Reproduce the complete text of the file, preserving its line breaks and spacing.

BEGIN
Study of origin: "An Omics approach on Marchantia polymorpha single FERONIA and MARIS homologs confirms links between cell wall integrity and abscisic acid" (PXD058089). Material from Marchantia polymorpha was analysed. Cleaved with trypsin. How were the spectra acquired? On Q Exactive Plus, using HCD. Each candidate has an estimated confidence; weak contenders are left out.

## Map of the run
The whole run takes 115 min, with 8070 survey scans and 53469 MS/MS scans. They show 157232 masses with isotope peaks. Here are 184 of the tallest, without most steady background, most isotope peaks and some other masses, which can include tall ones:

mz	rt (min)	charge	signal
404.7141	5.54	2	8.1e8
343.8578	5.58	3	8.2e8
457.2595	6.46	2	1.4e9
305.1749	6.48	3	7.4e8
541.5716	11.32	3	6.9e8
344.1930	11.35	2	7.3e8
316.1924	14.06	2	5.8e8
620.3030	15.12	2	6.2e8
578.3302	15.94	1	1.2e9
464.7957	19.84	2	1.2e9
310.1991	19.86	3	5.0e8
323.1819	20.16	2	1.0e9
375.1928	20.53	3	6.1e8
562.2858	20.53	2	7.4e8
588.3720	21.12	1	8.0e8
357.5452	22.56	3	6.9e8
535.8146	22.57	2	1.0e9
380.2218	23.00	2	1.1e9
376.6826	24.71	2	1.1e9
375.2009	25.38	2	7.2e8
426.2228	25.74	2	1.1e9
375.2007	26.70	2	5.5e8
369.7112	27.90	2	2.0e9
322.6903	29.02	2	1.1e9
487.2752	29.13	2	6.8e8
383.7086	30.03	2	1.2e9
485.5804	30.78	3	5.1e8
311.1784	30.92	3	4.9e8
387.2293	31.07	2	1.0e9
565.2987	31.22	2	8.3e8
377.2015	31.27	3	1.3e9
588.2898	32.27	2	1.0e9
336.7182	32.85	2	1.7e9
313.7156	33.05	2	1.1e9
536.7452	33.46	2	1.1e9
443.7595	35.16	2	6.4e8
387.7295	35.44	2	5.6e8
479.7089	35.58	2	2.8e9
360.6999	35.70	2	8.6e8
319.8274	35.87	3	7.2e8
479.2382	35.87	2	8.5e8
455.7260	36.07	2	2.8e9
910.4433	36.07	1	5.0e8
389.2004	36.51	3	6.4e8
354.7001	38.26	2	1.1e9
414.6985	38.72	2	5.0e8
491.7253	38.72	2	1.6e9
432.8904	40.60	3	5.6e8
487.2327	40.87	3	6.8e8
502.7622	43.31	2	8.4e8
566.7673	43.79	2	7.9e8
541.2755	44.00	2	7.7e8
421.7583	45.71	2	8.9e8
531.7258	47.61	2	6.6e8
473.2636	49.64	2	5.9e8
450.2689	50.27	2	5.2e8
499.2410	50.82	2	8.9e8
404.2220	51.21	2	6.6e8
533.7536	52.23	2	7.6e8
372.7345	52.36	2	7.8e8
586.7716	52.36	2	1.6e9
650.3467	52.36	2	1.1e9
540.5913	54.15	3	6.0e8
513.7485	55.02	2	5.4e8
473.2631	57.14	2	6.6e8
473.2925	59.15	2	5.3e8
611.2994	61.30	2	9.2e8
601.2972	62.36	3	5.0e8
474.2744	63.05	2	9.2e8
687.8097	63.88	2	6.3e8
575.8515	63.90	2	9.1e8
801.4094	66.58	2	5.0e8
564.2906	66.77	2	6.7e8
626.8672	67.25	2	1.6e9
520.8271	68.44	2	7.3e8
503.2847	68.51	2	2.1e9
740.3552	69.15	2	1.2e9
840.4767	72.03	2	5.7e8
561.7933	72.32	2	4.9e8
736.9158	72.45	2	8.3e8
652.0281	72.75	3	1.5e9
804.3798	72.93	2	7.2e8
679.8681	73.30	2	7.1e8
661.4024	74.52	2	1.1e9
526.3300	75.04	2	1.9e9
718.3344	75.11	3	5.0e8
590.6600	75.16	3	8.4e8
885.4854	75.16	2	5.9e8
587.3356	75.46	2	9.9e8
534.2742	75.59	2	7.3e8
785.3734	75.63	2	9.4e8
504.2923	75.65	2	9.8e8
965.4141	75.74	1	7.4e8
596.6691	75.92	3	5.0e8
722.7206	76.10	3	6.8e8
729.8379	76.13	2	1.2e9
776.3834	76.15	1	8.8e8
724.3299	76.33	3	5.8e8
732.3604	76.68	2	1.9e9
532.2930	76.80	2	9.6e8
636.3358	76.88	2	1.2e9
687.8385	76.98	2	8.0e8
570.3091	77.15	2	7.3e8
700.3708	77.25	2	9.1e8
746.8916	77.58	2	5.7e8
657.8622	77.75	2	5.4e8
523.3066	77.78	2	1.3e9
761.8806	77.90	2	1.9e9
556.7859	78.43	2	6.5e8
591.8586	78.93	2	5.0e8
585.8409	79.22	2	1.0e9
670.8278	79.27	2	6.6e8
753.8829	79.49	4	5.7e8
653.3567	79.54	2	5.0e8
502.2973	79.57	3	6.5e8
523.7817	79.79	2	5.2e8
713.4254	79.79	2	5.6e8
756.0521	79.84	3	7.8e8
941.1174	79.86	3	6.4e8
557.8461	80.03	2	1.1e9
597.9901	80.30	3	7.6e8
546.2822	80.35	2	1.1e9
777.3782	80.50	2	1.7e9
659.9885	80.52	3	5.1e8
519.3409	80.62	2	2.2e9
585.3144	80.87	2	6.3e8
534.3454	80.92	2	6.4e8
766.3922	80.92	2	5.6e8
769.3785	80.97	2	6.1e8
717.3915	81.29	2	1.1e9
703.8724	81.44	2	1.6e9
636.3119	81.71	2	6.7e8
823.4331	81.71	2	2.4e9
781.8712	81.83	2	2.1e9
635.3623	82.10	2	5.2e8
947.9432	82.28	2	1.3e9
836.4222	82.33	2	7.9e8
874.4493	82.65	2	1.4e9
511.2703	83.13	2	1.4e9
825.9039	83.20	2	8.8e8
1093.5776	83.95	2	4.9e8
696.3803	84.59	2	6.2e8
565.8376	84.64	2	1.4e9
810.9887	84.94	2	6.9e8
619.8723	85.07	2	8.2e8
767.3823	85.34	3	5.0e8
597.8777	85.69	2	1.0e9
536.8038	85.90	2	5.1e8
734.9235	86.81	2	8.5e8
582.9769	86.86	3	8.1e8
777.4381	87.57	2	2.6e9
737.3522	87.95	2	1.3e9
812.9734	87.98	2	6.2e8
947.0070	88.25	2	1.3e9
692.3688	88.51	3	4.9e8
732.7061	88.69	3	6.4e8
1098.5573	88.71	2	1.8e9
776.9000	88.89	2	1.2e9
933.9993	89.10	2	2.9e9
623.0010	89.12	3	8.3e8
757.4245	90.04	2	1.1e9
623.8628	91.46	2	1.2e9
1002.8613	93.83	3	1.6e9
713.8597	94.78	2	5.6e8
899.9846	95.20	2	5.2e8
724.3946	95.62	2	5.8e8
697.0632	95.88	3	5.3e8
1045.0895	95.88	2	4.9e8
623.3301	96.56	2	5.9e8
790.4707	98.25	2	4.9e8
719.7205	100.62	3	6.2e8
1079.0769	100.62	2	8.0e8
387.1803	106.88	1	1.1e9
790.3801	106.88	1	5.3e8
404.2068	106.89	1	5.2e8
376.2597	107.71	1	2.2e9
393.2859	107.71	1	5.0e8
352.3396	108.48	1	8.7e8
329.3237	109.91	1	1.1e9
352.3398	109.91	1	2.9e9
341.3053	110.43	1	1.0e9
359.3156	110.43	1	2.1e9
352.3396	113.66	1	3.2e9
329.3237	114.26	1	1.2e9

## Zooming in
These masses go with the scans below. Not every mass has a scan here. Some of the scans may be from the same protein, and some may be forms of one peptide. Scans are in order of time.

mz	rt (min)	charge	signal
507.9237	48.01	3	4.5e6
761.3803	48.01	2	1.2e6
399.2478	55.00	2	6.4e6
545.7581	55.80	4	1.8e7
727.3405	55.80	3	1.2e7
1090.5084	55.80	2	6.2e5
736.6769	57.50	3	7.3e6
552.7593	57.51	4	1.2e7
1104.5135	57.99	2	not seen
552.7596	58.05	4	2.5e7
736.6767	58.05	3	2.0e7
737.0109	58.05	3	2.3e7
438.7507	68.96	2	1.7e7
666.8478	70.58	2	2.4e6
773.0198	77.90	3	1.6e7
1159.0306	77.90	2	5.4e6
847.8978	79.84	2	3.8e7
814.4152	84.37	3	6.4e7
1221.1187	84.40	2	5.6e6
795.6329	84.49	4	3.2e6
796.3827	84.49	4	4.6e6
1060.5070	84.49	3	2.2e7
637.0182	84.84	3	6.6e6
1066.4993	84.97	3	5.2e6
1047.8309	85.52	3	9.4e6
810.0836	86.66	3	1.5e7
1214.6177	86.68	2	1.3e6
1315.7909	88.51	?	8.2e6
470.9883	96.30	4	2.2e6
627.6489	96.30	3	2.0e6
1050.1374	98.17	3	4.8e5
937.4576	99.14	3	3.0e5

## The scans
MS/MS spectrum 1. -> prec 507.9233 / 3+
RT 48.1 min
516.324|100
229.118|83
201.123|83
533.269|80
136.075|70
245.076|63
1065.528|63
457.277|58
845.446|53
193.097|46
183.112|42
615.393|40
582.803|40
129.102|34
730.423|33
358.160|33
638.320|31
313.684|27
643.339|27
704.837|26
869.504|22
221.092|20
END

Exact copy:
Study of origin: "An Omics approach on Marchantia polymorpha single FERONIA and MARIS homologs confirms links between cell wall integrity and abscisic acid" (PXD058089). Material from Marchantia polymorpha was analysed. Cleaved with trypsin. How were the spectra acquired? On Q Exactive Plus, using HCD. Each candidate has an estimated confidence; weak contenders are left out.

## Map of the run
The whole run takes 115 min, with 8070 survey scans and 53469 MS/MS scans. They show 157232 masses with isotope peaks. Here are 184 of the tallest, without most steady background, most isotope peaks and some other masses, which can include tall ones:

mz	rt (min)	charge	signal
404.7141	5.54	2	8.1e8
343.8578	5.58	3	8.2e8
457.2595	6.46	2	1.4e9
305.1749	6.48	3	7.4e8
541.5716	11.32	3	6.9e8
344.1930	11.35	2	7.3e8
316.1924	14.06	2	5.8e8
620.3030	15.12	2	6.2e8
578.3302	15.94	1	1.2e9
464.7957	19.84	2	1.2e9
310.1991	19.86	3	5.0e8
323.1819	20.16	2	1.0e9
375.1928	20.53	3	6.1e8
562.2858	20.53	2	7.4e8
588.3720	21.12	1	8.0e8
357.5452	22.56	3	6.9e8
535.8146	22.57	2	1.0e9
380.2218	23.00	2	1.1e9
376.6826	24.71	2	1.1e9
375.2009	25.38	2	7.2e8
426.2228	25.74	2	1.1e9
375.2007	26.70	2	5.5e8
369.7112	27.90	2	2.0e9
322.6903	29.02	2	1.1e9
487.2752	29.13	2	6.8e8
383.7086	30.03	2	1.2e9
485.5804	30.78	3	5.1e8
311.1784	30.92	3	4.9e8
387.2293	31.07	2	1.0e9
565.2987	31.22	2	8.3e8
377.2015	31.27	3	1.3e9
588.2898	32.27	2	1.0e9
336.7182	32.85	2	1.7e9
313.7156	33.05	2	1.1e9
536.7452	33.46	2	1.1e9
443.7595	35.16	2	6.4e8
387.7295	35.44	2	5.6e8
479.7089	35.58	2	2.8e9
360.6999	35.70	2	8.6e8
319.8274	35.87	3	7.2e8
479.2382	35.87	2	8.5e8
455.7260	36.07	2	2.8e9
910.4433	36.07	1	5.0e8
389.2004	36.51	3	6.4e8
354.7001	38.26	2	1.1e9
414.6985	38.72	2	5.0e8
491.7253	38.72	2	1.6e9
432.8904	40.60	3	5.6e8
487.2327	40.87	3	6.8e8
502.7622	43.31	2	8.4e8
566.7673	43.79	2	7.9e8
541.2755	44.00	2	7.7e8
421.7583	45.71	2	8.9e8
531.7258	47.61	2	6.6e8
473.2636	49.64	2	5.9e8
450.2689	50.27	2	5.2e8
499.2410	50.82	2	8.9e8
404.2220	51.21	2	6.6e8
533.7536	52.23	2	7.6e8
372.7345	52.36	2	7.8e8
586.7716	52.36	2	1.6e9
650.3467	52.36	2	1.1e9
540.5913	54.15	3	6.0e8
513.7485	55.02	2	5.4e8
473.2631	57.14	2	6.6e8
473.2925	59.15	2	5.3e8
611.2994	61.30	2	9.2e8
601.2972	62.36	3	5.0e8
474.2744	63.05	2	9.2e8
687.8097	63.88	2	6.3e8
575.8515	63.90	2	9.1e8
801.4094	66.58	2	5.0e8
564.2906	66.77	2	6.7e8
626.8672	67.25	2	1.6e9
520.8271	68.44	2	7.3e8
503.2847	68.51	2	2.1e9
740.3552	69.15	2	1.2e9
840.4767	72.03	2	5.7e8
561.7933	72.32	2	4.9e8
736.9158	72.45	2	8.3e8
652.0281	72.75	3	1.5e9
804.3798	72.93	2	7.2e8
679.8681	73.30	2	7.1e8
661.4024	74.52	2	1.1e9
526.3300	75.04	2	1.9e9
718.3344	75.11	3	5.0e8
590.6600	75.16	3	8.4e8
885.4854	75.16	2	5.9e8
587.3356	75.46	2	9.9e8
534.2742	75.59	2	7.3e8
785.3734	75.63	2	9.4e8
504.2923	75.65	2	9.8e8
965.4141	75.74	1	7.4e8
596.6691	75.92	3	5.0e8
722.7206	76.10	3	6.8e8
729.8379	76.13	2	1.2e9
776.3834	76.15	1	8.8e8
724.3299	76.33	3	5.8e8
732.3604	76.68	2	1.9e9
532.2930	76.80	2	9.6e8
636.3358	76.88	2	1.2e9
687.8385	76.98	2	8.0e8
570.3091	77.15	2	7.3e8
700.3708	77.25	2	9.1e8
746.8916	77.58	2	5.7e8
657.8622	77.75	2	5.4e8
523.3066	77.78	2	1.3e9
761.8806	77.90	2	1.9e9
556.7859	78.43	2	6.5e8
591.8586	78.93	2	5.0e8
585.8409	79.22	2	1.0e9
670.8278	79.27	2	6.6e8
753.8829	79.49	4	5.7e8
653.3567	79.54	2	5.0e8
502.2973	79.57	3	6.5e8
523.7817	79.79	2	5.2e8
713.4254	79.79	2	5.6e8
756.0521	79.84	3	7.8e8
941.1174	79.86	3	6.4e8
557.8461	80.03	2	1.1e9
597.9901	80.30	3	7.6e8
546.2822	80.35	2	1.1e9
777.3782	80.50	2	1.7e9
659.9885	80.52	3	5.1e8
519.3409	80.62	2	2.2e9
585.3144	80.87	2	6.3e8
534.3454	80.92	2	6.4e8
766.3922	80.92	2	5.6e8
769.3785	80.97	2	6.1e8
717.3915	81.29	2	1.1e9
703.8724	81.44	2	1.6e9
636.3119	81.71	2	6.7e8
823.4331	81.71	2	2.4e9
781.8712	81.83	2	2.1e9
635.3623	82.10	2	5.2e8
947.9432	82.28	2	1.3e9
836.4222	82.33	2	7.9e8
874.4493	82.65	2	1.4e9
511.2703	83.13	2	1.4e9
825.9039	83.20	2	8.8e8
1093.5776	83.95	2	4.9e8
696.3803	84.59	2	6.2e8
565.8376	84.64	2	1.4e9
810.9887	84.94	2	6.9e8
619.8723	85.07	2	8.2e8
767.3823	85.34	3	5.0e8
597.8777	85.69	2	1.0e9
536.8038	85.90	2	5.1e8
734.9235	86.81	2	8.5e8
582.9769	86.86	3	8.1e8
777.4381	87.57	2	2.6e9
737.3522	87.95	2	1.3e9
812.9734	87.98	2	6.2e8
947.0070	88.25	2	1.3e9
692.3688	88.51	3	4.9e8
732.7061	88.69	3	6.4e8
1098.5573	88.71	2	1.8e9
776.9000	88.89	2	1.2e9
933.9993	89.10	2	2.9e9
623.0010	89.12	3	8.3e8
757.4245	90.04	2	1.1e9
623.8628	91.46	2	1.2e9
1002.8613	93.83	3	1.6e9
713.8597	94.78	2	5.6e8
899.9846	95.20	2	5.2e8
724.3946	95.62	2	5.8e8
697.0632	95.88	3	5.3e8
1045.0895	95.88	2	4.9e8
623.3301	96.56	2	5.9e8
790.4707	98.25	2	4.9e8
719.7205	100.62	3	6.2e8
1079.0769	100.62	2	8.0e8
387.1803	106.88	1	1.1e9
790.3801	106.88	1	5.3e8
404.2068	106.89	1	5.2e8
376.2597	107.71	1	2.2e9
393.2859	107.71	1	5.0e8
352.3396	108.48	1	8.7e8
329.3237	109.91	1	1.1e9
352.3398	109.91	1	2.9e9
341.3053	110.43	1	1.0e9
359.3156	110.43	1	2.1e9
352.3396	113.66	1	3.2e9
329.3237	114.26	1	1.2e9

## Zooming in
These masses go with the scans below. Not every mass has a scan here. Some of the scans may be from the same protein, and some may be forms of one peptide. Scans are in order of time.

mz	rt (min)	charge	signal
507.9237	48.01	3	4.5e6
761.3803	48.01	2	1.2e6
399.2478	55.00	2	6.4e6
545.7581	55.80	4	1.8e7
727.3405	55.80	3	1.2e7
1090.5084	55.80	2	6.2e5
736.6769	57.50	3	7.3e6
552.7593	57.51	4	1.2e7
1104.5135	57.99	2	not seen
552.7596	58.05	4	2.5e7
736.6767	58.05	3	2.0e7
737.0109	58.05	3	2.3e7
438.7507	68.96	2	1.7e7
666.8478	70.58	2	2.4e6
773.0198	77.90	3	1.6e7
1159.0306	77.90	2	5.4e6
847.8978	79.84	2	3.8e7
814.4152	84.37	3	6.4e7
1221.1187	84.40	2	5.6e6
795.6329	84.49	4	3.2e6
796.3827	84.49	4	4.6e6
1060.5070	84.49	3	2.2e7
637.0182	84.84	3	6.6e6
1066.4993	84.97	3	5.2e6
1047.8309	85.52	3	9.4e6
810.0836	86.66	3	1.5e7
1214.6177	86.68	2	1.3e6
1315.7909	88.51	?	8.2e6
470.9883	96.30	4	2.2e6
627.6489	96.30	3	2.0e6
1050.1374	98.17	3	4.8e5
937.4576	99.14	3	3.0e5

## The scans
MS/MS spectrum 1. -> prec 507.9233 / 3+
RT 48.1 min
516.324|100
229.118|83
201.123|83
533.269|80
136.075|70
245.076|63
1065.528|63
457.277|58
845.446|53
193.097|46
183.112|42
615.393|40
582.803|40
129.102|34
730.423|33
358.160|33
638.320|31
313.684|27
643.339|27
704.837|26
869.504|22
221.092|20